growing up (or not)

The dumping zone

Nothing in my house is new. I wonder if I could live among objects that don’t carry stories. Would I feel welcome at home? Or like I’m walking through a museum with blank placards, peppered with sticky notes of prophecy? You’ll have wonderful and awful conversations on this couch. Breakfasts will happen at this table, and here, maybe, you’ll rest.

This short telephone table here, it holds my keys and detritus, it’s the dumping zone. But before this, it sat in a living room with one purple wall. It held up a tacky blue lamp, next to the couch that was the only new thing in that house. My sister’s glitter-speckled nail polish spilled onto the tiny table as we piled together on the couch and floor, tangled dog and human limbs, laughing and arguing about movies over milkshakes.

This tiny table sat next to those moments of assemblage I remember as possible home – doors fully open but not mine every day. There were beds I could sleep on. Sometimes it was my sister’s, under the abstract floral curtain. Sometimes it was my brother’s floor, on a spare mattress, staring up at the shadows of a Lego pirate ship.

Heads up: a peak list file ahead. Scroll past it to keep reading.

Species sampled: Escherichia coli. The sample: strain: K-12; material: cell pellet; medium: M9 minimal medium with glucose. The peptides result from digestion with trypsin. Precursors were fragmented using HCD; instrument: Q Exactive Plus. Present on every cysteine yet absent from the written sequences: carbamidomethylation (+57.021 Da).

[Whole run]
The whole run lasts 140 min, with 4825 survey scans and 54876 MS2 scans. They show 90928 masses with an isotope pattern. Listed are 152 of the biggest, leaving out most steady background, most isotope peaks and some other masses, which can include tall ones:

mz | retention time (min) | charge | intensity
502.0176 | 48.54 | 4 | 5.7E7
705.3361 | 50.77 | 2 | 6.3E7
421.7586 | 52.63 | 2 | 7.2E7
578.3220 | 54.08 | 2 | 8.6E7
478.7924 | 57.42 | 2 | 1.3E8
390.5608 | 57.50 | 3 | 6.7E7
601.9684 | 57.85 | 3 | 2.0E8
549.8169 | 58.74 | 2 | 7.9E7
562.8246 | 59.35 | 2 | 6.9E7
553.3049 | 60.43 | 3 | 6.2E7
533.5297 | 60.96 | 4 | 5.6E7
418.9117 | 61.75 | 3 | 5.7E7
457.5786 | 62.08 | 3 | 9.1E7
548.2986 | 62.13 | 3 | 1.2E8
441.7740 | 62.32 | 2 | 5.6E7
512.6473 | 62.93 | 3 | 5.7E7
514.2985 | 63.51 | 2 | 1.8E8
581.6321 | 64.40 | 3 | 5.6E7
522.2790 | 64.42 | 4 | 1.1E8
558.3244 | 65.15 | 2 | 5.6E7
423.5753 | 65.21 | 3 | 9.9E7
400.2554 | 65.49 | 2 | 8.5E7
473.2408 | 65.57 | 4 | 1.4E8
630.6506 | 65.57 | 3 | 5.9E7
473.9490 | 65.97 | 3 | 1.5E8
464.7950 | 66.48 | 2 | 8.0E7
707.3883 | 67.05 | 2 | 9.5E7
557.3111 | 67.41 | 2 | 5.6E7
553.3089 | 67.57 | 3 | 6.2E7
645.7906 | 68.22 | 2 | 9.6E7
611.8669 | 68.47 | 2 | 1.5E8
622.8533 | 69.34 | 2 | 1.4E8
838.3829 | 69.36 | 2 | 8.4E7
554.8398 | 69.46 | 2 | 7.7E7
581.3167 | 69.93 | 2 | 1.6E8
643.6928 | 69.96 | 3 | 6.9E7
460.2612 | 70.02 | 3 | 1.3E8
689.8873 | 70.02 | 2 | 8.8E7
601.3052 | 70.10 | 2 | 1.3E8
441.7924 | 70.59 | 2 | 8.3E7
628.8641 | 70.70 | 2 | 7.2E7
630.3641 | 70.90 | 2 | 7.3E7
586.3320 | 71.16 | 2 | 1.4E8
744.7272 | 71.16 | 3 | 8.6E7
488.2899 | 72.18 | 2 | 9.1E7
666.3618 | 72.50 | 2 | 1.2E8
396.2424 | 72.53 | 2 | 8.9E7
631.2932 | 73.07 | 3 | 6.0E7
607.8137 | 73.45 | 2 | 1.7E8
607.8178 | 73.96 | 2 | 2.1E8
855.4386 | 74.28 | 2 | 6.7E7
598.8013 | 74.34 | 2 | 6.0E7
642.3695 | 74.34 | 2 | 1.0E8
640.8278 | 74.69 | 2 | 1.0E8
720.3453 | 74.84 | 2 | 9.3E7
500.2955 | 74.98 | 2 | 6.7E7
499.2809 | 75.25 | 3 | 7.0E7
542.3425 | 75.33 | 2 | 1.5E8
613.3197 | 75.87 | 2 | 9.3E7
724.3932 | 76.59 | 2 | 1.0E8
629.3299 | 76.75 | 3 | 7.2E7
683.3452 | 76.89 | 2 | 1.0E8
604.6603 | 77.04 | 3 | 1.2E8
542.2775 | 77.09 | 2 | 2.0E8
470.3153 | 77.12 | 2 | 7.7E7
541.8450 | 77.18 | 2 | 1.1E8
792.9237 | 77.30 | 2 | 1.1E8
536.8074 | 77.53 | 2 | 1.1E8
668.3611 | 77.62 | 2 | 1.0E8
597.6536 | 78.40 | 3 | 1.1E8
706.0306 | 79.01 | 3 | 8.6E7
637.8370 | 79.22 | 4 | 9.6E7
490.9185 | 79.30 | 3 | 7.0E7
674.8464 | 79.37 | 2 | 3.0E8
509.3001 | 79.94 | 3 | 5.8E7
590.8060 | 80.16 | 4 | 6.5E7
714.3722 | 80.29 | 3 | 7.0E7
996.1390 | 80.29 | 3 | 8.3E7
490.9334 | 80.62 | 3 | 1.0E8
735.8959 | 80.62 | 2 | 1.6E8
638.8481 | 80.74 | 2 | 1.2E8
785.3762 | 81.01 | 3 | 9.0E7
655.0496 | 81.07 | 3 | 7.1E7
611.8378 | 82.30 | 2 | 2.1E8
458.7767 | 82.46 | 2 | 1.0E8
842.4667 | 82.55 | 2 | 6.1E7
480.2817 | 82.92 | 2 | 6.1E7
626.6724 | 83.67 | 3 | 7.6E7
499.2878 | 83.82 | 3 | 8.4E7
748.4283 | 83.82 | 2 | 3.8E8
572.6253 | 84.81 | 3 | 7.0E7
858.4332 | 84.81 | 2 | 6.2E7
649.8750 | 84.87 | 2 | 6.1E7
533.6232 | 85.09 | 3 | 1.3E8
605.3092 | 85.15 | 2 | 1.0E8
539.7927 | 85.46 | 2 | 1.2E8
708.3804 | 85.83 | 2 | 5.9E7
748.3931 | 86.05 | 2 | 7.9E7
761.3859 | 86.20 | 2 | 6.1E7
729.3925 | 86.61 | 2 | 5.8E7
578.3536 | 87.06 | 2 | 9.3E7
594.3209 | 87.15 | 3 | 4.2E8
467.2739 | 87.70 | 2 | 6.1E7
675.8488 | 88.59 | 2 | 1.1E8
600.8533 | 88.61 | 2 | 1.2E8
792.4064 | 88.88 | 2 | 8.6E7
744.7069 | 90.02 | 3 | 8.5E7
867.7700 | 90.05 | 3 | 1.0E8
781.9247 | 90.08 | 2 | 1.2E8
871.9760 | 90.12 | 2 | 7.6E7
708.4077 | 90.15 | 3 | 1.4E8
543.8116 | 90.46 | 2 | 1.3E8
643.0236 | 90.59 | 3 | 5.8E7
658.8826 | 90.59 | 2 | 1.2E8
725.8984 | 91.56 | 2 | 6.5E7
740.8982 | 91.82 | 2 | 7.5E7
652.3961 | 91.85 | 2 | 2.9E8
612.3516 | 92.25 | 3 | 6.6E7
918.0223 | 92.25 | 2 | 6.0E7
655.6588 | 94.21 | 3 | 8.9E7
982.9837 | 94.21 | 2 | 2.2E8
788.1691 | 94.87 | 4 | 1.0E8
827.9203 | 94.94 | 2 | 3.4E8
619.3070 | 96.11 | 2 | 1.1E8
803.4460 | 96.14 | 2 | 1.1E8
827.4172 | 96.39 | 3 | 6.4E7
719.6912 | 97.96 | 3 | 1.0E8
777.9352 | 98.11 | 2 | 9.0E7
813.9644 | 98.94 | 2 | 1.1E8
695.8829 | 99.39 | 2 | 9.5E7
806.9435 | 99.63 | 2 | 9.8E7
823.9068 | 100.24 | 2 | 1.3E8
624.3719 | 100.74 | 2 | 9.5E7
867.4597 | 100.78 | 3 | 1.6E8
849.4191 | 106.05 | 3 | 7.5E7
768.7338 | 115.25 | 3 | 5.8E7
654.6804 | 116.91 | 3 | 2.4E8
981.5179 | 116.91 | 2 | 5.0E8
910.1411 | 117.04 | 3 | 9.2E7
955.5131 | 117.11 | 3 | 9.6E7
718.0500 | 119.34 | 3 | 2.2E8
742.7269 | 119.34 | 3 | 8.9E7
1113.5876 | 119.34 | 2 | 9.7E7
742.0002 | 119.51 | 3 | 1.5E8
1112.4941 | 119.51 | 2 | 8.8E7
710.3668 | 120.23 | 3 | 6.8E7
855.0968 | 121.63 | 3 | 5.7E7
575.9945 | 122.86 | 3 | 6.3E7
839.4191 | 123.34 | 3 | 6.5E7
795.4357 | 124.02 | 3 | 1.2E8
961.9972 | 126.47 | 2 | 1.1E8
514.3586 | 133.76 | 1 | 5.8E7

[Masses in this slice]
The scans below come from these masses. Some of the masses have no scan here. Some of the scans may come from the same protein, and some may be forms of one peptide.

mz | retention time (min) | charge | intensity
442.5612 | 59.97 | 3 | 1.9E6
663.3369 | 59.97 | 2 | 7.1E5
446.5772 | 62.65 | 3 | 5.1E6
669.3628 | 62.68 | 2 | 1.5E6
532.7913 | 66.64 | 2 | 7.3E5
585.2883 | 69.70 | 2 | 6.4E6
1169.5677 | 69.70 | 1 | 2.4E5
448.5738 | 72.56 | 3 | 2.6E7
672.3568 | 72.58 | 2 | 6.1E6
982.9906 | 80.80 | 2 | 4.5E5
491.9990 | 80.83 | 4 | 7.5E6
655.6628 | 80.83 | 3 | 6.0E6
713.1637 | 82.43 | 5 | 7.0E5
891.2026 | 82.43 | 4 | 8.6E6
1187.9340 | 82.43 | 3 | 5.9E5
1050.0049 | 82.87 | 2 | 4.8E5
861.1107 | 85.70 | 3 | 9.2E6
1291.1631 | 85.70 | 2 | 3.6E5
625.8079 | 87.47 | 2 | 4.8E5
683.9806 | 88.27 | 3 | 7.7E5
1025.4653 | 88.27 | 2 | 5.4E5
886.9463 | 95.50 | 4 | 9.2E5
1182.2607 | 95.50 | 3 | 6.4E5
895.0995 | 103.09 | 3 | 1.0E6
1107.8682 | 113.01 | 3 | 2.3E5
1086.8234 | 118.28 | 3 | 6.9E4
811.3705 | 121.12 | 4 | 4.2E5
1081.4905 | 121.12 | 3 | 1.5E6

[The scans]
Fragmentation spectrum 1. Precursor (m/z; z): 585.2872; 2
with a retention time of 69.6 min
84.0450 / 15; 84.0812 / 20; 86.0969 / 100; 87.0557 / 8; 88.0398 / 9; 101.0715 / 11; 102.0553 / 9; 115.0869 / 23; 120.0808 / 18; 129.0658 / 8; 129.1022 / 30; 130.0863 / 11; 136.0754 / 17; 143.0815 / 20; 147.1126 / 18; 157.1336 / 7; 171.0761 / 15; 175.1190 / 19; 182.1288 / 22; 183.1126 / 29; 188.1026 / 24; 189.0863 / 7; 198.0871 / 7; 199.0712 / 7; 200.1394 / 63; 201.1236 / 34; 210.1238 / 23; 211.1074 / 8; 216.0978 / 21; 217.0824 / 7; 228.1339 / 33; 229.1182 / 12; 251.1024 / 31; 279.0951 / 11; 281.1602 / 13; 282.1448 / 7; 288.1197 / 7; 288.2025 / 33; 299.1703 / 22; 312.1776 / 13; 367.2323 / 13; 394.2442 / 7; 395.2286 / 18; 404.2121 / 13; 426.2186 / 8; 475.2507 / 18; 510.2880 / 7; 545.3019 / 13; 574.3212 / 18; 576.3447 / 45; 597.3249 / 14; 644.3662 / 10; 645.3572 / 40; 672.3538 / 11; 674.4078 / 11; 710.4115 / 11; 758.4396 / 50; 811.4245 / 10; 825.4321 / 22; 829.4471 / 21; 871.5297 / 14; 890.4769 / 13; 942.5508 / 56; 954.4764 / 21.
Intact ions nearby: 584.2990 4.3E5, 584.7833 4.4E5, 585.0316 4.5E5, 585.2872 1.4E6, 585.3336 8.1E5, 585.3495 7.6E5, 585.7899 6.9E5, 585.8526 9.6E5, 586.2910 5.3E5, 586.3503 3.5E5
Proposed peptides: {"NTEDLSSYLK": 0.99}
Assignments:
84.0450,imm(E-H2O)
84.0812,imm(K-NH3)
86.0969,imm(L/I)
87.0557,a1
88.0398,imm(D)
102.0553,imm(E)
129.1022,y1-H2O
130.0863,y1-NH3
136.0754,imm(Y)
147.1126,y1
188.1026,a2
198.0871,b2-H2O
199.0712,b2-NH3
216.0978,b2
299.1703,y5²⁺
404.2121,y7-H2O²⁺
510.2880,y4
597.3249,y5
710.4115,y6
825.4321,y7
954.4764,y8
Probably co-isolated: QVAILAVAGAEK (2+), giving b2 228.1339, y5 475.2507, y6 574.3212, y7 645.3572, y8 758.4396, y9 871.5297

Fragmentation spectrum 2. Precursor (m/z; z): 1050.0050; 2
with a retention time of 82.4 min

Sometimes I found myself on the hide-a-bed in the basement, in later years, in those times when I was banished from my main home.

From my own bed, I watched treetops sway out the fifth-floor window. I’d crack it open in the middle of the night and blow secret cigarette smoke out, looking up at stars and down at police cruisers, watching them while they waited for our apartment doors to open. And maybe the next day I’d be banished, grabbing a few dresses in a plastic bag before stomping out into the uncertain world. I’d bounce around other beds, and then finally back to my most possible home.

I’d never known such darkness as there was in that stony basement. I’d lose myself in Sims, building imagined fantastical homes suspended over pools, designing little lives that fit into neat patterns. I found a secret hack to refill the bank account. It was so impossibly simple on that screen, a dream I lived until 4 or 5 am before crumpling into the hide-a-bed.

Early morning felt no different than midnight. I’d stumble upstairs anyway, accept the offering of a sandwich in a brown paper bag and try to live the Sim-perfect routine, the one I’d mastered in the dark basement, except in the daylight world. Go to school, go to work, study. Find a home, go to it.